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Ermahgerd. Berks.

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Caliban's War
James S.A. Corey
The Shining Girls

The Snarkout Boys and The Avocado of Death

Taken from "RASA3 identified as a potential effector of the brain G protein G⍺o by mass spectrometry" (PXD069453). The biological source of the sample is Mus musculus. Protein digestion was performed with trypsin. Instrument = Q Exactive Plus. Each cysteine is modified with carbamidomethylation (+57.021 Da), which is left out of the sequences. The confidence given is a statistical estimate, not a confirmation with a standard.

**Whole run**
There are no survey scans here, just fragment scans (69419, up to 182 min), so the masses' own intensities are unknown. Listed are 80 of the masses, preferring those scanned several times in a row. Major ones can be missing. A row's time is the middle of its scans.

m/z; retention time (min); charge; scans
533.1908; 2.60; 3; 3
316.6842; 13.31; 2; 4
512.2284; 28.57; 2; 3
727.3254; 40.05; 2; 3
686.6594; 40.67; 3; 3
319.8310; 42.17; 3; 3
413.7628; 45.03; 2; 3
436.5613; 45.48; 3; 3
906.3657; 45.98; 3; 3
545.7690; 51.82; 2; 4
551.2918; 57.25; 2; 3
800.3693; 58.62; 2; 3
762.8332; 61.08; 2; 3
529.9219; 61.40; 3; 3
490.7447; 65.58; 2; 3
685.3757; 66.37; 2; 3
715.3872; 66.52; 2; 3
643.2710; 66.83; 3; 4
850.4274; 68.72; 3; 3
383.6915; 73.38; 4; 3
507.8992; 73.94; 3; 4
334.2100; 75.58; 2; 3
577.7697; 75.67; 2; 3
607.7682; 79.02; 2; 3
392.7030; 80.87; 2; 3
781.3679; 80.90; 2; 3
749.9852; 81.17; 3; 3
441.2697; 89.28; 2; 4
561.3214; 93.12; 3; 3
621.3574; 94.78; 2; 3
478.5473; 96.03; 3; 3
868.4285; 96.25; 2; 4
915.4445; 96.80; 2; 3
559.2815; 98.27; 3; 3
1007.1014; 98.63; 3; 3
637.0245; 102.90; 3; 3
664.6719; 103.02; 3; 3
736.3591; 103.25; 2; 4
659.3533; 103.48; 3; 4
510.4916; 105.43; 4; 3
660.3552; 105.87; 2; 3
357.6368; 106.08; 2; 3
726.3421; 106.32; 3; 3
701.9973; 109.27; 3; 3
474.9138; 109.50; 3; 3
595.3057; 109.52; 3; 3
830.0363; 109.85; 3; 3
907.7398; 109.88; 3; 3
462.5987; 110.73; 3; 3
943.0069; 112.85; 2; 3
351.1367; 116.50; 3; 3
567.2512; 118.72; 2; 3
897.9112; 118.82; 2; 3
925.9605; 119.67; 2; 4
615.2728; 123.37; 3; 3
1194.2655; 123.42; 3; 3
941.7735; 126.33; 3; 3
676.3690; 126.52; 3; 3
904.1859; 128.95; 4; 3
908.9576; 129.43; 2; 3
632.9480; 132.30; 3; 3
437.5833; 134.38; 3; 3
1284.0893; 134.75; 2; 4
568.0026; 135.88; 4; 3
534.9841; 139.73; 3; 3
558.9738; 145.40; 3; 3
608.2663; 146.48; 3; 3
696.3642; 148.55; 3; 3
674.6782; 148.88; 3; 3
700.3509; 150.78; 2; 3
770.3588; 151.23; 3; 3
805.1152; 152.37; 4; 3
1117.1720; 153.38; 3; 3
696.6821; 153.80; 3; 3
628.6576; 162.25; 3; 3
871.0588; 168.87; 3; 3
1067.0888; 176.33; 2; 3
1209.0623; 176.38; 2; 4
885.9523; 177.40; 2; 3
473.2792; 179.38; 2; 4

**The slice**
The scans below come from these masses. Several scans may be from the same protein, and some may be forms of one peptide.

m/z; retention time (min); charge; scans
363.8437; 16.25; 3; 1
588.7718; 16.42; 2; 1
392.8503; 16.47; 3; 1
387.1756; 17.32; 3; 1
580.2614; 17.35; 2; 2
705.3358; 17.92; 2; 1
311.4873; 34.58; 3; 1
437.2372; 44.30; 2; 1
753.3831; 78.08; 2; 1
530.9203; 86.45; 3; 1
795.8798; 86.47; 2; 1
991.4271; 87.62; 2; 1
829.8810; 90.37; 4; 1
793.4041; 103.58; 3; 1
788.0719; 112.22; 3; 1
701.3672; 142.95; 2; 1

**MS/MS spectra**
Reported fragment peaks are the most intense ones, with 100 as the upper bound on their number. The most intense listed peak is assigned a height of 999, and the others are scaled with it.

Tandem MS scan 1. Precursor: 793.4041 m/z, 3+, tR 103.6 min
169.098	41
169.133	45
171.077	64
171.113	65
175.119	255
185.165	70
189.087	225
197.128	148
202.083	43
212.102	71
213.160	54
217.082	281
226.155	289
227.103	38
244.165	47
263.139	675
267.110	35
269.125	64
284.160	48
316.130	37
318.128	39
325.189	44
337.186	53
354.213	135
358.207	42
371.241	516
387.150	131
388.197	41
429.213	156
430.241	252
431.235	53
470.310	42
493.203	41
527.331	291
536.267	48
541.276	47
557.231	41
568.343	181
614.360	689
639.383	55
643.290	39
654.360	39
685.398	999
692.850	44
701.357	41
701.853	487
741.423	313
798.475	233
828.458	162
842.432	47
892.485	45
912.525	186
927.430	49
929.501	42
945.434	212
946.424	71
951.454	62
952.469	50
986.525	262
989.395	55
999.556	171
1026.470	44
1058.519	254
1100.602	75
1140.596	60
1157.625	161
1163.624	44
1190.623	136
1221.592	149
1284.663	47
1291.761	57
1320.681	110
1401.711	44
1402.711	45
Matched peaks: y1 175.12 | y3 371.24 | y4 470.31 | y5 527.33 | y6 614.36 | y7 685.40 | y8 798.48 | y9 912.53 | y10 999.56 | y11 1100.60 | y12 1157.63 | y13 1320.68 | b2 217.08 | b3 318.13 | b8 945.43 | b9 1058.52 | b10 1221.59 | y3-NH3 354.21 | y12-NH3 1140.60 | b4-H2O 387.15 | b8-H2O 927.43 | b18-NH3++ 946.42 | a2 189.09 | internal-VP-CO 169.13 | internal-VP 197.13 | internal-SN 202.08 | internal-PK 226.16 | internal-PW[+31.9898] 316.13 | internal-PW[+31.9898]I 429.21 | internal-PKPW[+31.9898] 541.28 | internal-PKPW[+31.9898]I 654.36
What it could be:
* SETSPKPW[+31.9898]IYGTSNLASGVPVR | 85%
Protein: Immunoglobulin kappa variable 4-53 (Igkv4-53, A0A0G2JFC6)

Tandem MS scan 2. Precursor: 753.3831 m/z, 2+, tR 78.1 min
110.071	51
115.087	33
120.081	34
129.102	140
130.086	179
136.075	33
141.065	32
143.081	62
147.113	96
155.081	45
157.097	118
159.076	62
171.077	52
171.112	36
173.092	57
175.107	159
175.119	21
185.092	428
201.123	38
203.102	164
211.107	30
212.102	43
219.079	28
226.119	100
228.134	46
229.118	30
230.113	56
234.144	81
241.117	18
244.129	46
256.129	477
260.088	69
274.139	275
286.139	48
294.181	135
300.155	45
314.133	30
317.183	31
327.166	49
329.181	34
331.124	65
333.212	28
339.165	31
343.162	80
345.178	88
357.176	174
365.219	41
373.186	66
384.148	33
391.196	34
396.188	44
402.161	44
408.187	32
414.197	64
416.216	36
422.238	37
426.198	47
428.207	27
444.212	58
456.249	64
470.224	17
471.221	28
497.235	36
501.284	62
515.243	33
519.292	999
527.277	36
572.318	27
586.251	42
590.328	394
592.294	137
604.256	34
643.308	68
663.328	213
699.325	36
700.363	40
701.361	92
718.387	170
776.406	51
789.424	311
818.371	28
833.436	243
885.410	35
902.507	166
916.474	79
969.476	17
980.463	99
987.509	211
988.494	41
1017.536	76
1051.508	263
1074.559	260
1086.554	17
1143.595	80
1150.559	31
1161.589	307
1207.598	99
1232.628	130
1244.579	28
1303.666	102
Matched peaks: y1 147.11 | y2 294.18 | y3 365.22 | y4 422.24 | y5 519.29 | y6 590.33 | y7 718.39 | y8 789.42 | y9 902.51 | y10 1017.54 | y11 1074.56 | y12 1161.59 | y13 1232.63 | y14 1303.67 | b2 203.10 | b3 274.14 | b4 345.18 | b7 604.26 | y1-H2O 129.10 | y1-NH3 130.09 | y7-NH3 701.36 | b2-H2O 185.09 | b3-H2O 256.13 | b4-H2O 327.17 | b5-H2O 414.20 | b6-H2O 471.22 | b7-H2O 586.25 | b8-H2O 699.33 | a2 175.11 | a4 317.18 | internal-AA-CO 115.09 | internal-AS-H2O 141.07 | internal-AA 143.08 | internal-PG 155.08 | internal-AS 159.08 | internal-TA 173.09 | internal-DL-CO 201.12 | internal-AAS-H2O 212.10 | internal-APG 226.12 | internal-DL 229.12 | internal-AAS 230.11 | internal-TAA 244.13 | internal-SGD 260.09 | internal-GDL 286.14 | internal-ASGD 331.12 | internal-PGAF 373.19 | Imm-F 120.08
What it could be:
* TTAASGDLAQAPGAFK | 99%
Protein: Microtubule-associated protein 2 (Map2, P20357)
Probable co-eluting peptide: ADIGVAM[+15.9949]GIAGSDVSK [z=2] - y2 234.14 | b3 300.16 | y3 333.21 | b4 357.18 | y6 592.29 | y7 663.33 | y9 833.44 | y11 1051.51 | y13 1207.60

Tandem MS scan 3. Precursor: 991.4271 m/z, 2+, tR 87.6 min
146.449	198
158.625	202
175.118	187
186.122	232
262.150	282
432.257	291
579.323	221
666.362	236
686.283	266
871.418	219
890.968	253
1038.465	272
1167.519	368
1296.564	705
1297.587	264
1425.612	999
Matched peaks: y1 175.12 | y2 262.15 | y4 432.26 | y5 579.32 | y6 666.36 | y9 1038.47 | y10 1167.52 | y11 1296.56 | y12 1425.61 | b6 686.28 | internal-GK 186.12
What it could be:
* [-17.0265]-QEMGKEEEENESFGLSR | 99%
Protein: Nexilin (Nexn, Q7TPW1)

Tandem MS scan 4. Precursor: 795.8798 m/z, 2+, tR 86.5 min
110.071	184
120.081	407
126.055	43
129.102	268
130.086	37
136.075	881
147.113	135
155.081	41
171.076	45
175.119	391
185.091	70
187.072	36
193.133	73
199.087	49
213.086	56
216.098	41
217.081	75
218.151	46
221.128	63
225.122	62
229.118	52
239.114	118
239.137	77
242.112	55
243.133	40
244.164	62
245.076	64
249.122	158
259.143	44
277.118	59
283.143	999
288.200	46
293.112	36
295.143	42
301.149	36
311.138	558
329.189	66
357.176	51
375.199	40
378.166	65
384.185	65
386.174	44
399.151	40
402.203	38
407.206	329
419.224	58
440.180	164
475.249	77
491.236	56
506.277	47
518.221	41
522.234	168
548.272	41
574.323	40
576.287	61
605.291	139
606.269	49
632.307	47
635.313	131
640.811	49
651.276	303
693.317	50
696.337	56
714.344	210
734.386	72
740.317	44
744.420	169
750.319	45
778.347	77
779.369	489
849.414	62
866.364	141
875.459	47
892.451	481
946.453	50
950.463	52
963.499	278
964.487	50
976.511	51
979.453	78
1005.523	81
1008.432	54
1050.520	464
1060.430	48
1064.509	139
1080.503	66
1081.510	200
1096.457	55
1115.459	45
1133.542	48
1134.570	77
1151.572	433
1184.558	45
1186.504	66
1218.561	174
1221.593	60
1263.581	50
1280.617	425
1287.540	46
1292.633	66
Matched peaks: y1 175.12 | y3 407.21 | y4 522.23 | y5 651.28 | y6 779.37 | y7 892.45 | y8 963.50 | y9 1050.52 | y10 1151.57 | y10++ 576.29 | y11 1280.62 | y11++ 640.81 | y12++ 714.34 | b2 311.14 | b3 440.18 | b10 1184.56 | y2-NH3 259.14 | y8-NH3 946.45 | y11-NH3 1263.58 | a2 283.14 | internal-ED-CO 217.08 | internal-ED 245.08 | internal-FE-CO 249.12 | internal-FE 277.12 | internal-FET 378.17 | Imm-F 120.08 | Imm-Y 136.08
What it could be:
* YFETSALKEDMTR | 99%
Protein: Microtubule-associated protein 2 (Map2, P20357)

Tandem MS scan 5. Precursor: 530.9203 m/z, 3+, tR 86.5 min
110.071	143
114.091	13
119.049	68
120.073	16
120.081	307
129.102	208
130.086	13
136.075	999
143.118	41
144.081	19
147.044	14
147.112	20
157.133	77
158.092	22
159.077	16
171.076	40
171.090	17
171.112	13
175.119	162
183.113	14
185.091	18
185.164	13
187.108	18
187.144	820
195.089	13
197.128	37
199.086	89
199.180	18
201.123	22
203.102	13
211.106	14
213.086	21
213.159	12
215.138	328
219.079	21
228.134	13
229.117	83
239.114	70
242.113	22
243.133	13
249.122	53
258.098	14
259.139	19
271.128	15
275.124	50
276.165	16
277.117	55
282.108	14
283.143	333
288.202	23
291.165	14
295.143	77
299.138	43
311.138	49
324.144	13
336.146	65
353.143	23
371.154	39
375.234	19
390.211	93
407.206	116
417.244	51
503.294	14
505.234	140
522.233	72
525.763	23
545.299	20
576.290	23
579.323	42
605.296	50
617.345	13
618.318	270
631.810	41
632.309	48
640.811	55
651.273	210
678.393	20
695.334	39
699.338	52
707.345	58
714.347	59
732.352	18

The Snarkout Boys and the Avocado of Death - Daniel Pinkwater This book was written in the early '80s. The following are among the long list of giveaways:1) The word "retarded" appears twice on the same page.2) The narrator's science teacher is casually anti-Semitic.3) In order to find out what movies are playing, the characters need to use a newspaper.4) One of the movies they go to see is Song of the South, which as far as Disney is concerned ceased to exist around 1984.5) The main characters, young high school kids, all smoke.6) Inside of theaters and restaurants.7) There are Gypsies with wagons in New Jersey 8) When the word "hipster" is used, the characters are thinking of this:...as opposed to this:I first read this book in about fourth grade. It's weird because it is definitely written for that age group, but all the characters are high-schoolers. I don't think they do that in kid's books anymore. Anyway, it's very weird, which is no surprise if you have read any Daniel Pinkwater in the past (like this one). Basically, the premise of his books is that almost every single character is clearly absolutely insane. The main characters can be sort of normal, perhaps social outcasts like Winston Bongo and Walter, who "invent" the practice of snarking out, which is sneaking out of your house to see a movie at an all-night double-feature theater (oh yeah, that is another way you can tell this book was written in the early '80s). They are quickly embroiled in a conspiracy involving a kidnapped chimpanzee, a pro-wrestler, a missing scientist, a criminal mastermind, a man with a singing chicken, a looming alien invasion and a sentient computer made out of a giant avocado. At one point, perhaps shortly after a clandestine meeting in a sewer, the narrator has to remind himself that everyone he's met throughout the book is nuts.Another thing Daniel Pinkwater does really well is describe food in a way that makes you really want to reach inside the book to taste something. This is true of many of his books. For example here he talks about a midnight visit to a hobo bar where Walter has a nickel beer and a buttery baked potato that has stuck in my memory for over a decade. I mean, clearly Daniel Pinkwater is a man who knows how to enjoy a good meal:I'm still chasing the bowl of green chili he describes in Alan Mendelsohn, The Boy From Mars.(rating is reflective of nostalgia.)